STUDY: Gas boom projected to grow for decades in US
By RUSSELL GOLD
US natural-gas production will accelerate over the next three decades, new research indicates, providing the strongest evidence yet that the energy boom remaking America will last for a generation.
The most exhaustive study to date of a key natural-gas field in Texas, combined with related research under way elsewhere, shows that US shale-rock formations will provide a growing source of moderately priced natural gas through 2040, and decline only slowly after that. A report on the Texas field, to be released Thursday, was reviewed by The Wall Street Journal.
The research provides substantial evidence that there are large quantities of gas available that can be drilled profitably at a market price of $4 per million British thermal units, a relatively small increase from the current price of about $3.43.
The study, funded by the nonpartisan Alfred P. Sloan Foundation and performed by the University of Texas, examined 15,000 wells drilled in the Barnett Shale formation in northern Texas, mostly over the past decade. It is among the first to examine the geology and economics of shale drilling, a relatively recent development made possible by hydraulic fracturing, or fracking, in which a mixture of water, sand and chemicals is pumped at high pressure into rocks to release gas.
Looking at data from actual wells rather than relying on estimates and extrapolations, the study broadly confirms conclusions by the energy industry and the US government, which in December forecast increasing gas production.
"We are looking at multi, multi decades of growth," said Scott Tinker, director of the Bureau of Economic Geology at the university and a leader of the study.
The shale-gas boom has led to a reorientation of the US energy economy. This has led to a steep decline in coal consumption for electric generation and prompted companies to announce or consider multibillion-dollar investments to export gas and build chemical, steel and fertilizer plants that will consume enormous quantities of gas.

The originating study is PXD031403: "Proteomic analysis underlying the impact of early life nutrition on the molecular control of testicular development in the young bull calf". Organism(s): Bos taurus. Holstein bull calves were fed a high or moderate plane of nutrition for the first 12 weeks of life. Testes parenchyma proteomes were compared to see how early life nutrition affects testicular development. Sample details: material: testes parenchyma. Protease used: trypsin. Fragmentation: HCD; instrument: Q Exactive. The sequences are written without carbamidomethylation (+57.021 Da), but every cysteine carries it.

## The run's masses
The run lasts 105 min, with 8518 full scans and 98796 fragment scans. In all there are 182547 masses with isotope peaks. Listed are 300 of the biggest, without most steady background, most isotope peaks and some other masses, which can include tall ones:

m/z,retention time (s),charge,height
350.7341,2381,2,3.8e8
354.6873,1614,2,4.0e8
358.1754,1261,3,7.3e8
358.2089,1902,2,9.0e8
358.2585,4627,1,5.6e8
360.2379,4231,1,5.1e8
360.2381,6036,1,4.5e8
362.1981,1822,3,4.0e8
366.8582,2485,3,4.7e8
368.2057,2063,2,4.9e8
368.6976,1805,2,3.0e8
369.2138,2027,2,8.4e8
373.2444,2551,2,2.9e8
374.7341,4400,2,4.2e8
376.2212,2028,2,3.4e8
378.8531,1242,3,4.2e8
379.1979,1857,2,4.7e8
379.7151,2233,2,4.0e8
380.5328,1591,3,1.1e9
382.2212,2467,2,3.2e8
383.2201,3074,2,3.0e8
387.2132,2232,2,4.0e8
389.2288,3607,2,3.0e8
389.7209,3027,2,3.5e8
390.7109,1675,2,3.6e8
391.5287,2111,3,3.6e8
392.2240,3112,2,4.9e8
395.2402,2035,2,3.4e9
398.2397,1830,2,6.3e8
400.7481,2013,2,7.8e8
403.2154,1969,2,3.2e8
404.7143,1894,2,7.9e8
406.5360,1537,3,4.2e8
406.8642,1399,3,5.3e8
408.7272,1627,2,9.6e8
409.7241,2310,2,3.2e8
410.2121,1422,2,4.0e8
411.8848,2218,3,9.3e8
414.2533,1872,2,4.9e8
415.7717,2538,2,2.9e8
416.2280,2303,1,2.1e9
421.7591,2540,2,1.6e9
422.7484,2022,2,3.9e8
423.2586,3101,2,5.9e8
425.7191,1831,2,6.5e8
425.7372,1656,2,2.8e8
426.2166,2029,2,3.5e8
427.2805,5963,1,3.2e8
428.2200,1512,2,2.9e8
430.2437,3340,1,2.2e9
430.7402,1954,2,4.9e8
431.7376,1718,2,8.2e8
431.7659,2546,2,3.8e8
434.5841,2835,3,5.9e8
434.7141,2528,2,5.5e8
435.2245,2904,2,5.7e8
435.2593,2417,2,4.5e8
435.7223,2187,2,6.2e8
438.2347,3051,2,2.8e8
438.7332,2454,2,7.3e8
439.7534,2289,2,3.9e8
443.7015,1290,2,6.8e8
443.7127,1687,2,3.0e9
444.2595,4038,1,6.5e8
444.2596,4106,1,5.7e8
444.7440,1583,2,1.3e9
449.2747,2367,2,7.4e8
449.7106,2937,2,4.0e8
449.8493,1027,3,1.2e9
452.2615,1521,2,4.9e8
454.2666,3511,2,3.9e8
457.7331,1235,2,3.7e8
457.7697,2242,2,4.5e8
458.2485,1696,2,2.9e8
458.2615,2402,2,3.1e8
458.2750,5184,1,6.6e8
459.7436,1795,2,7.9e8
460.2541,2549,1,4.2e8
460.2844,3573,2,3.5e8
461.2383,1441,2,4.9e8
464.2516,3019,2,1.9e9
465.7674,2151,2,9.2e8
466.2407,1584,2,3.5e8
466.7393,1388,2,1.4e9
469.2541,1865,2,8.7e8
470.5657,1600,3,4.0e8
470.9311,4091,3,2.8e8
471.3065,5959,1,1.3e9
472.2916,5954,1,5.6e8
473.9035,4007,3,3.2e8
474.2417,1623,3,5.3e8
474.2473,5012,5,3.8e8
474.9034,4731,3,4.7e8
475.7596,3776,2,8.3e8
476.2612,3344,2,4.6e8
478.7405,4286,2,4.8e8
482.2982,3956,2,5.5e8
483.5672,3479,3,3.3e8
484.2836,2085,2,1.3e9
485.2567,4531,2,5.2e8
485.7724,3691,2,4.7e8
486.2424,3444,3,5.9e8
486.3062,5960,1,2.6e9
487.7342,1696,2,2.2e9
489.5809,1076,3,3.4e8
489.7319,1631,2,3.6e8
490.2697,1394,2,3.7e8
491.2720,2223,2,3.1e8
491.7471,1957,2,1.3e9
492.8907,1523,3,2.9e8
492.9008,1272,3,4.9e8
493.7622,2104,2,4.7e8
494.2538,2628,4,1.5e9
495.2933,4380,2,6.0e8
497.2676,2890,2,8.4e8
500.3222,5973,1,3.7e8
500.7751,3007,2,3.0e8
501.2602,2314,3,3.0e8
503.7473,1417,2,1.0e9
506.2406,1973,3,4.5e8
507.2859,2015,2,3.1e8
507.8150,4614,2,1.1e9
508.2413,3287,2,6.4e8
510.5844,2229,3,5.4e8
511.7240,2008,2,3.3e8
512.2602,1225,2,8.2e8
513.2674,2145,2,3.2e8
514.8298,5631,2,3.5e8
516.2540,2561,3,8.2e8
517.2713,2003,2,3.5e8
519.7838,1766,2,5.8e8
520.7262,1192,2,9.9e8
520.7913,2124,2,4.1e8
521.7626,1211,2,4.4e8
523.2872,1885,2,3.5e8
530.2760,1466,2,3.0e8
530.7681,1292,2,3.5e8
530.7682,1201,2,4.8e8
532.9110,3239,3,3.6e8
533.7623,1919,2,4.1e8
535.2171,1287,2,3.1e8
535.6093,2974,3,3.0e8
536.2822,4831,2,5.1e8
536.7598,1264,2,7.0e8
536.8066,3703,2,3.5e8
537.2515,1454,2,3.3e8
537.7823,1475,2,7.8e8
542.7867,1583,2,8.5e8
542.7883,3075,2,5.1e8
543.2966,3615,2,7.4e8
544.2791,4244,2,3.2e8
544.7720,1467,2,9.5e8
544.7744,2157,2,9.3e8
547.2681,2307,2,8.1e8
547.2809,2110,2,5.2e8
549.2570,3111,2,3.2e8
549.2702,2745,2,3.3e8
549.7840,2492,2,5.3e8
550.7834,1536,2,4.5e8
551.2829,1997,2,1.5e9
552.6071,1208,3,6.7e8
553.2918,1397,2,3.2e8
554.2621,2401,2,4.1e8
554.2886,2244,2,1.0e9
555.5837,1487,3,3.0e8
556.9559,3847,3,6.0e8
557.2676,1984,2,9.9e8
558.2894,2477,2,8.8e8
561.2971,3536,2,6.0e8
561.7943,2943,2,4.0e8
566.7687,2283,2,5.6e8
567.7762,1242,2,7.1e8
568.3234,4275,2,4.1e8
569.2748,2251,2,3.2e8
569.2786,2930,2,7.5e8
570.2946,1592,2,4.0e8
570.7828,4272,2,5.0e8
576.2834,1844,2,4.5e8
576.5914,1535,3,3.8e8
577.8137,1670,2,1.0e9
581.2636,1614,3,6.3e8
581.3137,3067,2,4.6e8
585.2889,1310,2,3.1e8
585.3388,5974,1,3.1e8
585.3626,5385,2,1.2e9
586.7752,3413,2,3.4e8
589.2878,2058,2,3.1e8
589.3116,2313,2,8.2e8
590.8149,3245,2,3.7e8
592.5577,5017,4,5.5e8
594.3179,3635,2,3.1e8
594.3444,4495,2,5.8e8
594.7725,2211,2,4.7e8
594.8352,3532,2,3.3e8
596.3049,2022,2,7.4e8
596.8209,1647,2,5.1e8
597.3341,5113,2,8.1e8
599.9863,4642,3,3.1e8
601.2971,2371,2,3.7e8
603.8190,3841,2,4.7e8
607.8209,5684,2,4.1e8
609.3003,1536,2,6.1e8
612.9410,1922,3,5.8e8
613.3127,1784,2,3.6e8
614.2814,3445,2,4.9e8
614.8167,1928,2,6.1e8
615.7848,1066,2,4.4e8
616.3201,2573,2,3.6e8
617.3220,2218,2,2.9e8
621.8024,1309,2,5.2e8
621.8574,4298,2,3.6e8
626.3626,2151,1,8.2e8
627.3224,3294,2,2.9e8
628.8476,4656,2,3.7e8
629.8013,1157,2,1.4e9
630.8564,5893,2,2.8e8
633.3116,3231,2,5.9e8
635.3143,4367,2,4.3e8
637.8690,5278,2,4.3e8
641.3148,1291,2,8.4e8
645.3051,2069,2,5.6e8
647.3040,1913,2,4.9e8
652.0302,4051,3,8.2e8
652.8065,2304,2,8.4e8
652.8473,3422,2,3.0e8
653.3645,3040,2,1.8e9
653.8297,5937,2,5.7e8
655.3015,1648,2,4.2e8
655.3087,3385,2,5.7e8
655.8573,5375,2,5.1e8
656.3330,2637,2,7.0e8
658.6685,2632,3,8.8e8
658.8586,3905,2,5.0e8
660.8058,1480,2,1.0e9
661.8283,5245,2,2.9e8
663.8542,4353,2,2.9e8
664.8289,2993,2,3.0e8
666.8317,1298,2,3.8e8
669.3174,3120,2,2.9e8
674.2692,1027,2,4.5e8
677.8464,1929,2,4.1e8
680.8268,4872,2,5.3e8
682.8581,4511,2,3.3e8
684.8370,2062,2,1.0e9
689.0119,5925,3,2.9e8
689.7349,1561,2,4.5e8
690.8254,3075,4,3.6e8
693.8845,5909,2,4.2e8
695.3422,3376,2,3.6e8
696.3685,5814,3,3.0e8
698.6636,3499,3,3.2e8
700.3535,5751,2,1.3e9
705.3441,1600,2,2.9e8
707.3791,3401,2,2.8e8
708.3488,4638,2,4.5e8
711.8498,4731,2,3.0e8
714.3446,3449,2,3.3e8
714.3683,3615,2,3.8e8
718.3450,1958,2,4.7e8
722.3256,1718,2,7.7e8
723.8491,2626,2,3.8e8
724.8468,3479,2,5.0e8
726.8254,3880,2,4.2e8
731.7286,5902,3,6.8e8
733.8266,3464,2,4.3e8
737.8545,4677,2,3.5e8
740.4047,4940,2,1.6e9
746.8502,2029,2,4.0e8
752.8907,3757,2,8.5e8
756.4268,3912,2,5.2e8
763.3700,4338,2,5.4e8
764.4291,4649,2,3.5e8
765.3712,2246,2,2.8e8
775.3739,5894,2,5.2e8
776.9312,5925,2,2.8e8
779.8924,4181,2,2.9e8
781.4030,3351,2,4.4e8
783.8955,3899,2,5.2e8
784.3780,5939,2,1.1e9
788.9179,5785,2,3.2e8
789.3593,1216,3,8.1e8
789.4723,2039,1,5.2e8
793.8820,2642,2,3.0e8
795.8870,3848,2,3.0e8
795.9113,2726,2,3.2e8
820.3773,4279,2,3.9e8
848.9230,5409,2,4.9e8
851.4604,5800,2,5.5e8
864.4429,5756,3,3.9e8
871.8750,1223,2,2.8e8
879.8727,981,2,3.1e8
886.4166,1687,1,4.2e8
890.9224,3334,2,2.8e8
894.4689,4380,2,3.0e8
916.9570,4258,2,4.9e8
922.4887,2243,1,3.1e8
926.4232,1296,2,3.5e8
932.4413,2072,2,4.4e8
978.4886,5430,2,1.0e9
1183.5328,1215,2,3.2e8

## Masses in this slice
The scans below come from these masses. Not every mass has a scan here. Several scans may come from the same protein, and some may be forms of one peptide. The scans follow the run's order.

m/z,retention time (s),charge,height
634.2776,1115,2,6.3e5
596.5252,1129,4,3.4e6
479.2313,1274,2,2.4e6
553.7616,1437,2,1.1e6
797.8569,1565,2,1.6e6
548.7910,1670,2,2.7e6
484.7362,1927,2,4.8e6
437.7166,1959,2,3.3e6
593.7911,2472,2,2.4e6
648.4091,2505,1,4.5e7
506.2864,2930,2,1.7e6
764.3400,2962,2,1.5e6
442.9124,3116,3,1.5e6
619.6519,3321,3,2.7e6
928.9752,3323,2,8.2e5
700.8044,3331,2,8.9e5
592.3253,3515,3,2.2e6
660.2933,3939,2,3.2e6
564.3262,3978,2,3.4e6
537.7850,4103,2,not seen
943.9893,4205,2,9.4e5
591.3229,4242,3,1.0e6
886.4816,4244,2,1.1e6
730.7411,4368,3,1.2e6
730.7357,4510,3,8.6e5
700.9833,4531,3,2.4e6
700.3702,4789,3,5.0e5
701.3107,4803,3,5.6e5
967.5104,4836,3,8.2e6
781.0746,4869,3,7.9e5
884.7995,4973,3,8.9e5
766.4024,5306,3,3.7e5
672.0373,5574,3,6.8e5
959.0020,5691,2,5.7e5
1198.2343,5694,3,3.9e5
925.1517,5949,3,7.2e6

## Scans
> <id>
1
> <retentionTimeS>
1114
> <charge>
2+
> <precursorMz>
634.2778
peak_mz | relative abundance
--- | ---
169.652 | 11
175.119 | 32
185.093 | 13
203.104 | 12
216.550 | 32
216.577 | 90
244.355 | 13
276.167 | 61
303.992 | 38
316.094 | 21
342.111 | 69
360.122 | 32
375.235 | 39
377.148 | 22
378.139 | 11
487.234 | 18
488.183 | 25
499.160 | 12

If these investments go forward, but gas production were to slip, higher prices for the fuel -- which now accounts for 30% of electricity production and heats half of US homes -- are likely.
Art Berman, a petroleum geologist and consultant who has been a leading critic of what he says are overly optimistic projections of shale production, said the research "is probably the most comprehensive study of the Barnett shale that will ever be done." But he said it bolsters his view that only a quarter of Barnett wells generate an economic return. The question for the industry, he said, is, "why didn't they identify the sweet spots initially, before spending $40 billion on land and wells?"
The study does show that many of the wells drilled in the Barnett have been poor performers. And while the gas-bearing rock covers 8,000 square miles in and around Fort Worth, Texas, the study suggests it can be economically developed in an area only half that size. Some of the energy companies that spent enormous sums to lease thousands of acres in far-flung parts of the Barnett may be sitting on acreage of little value.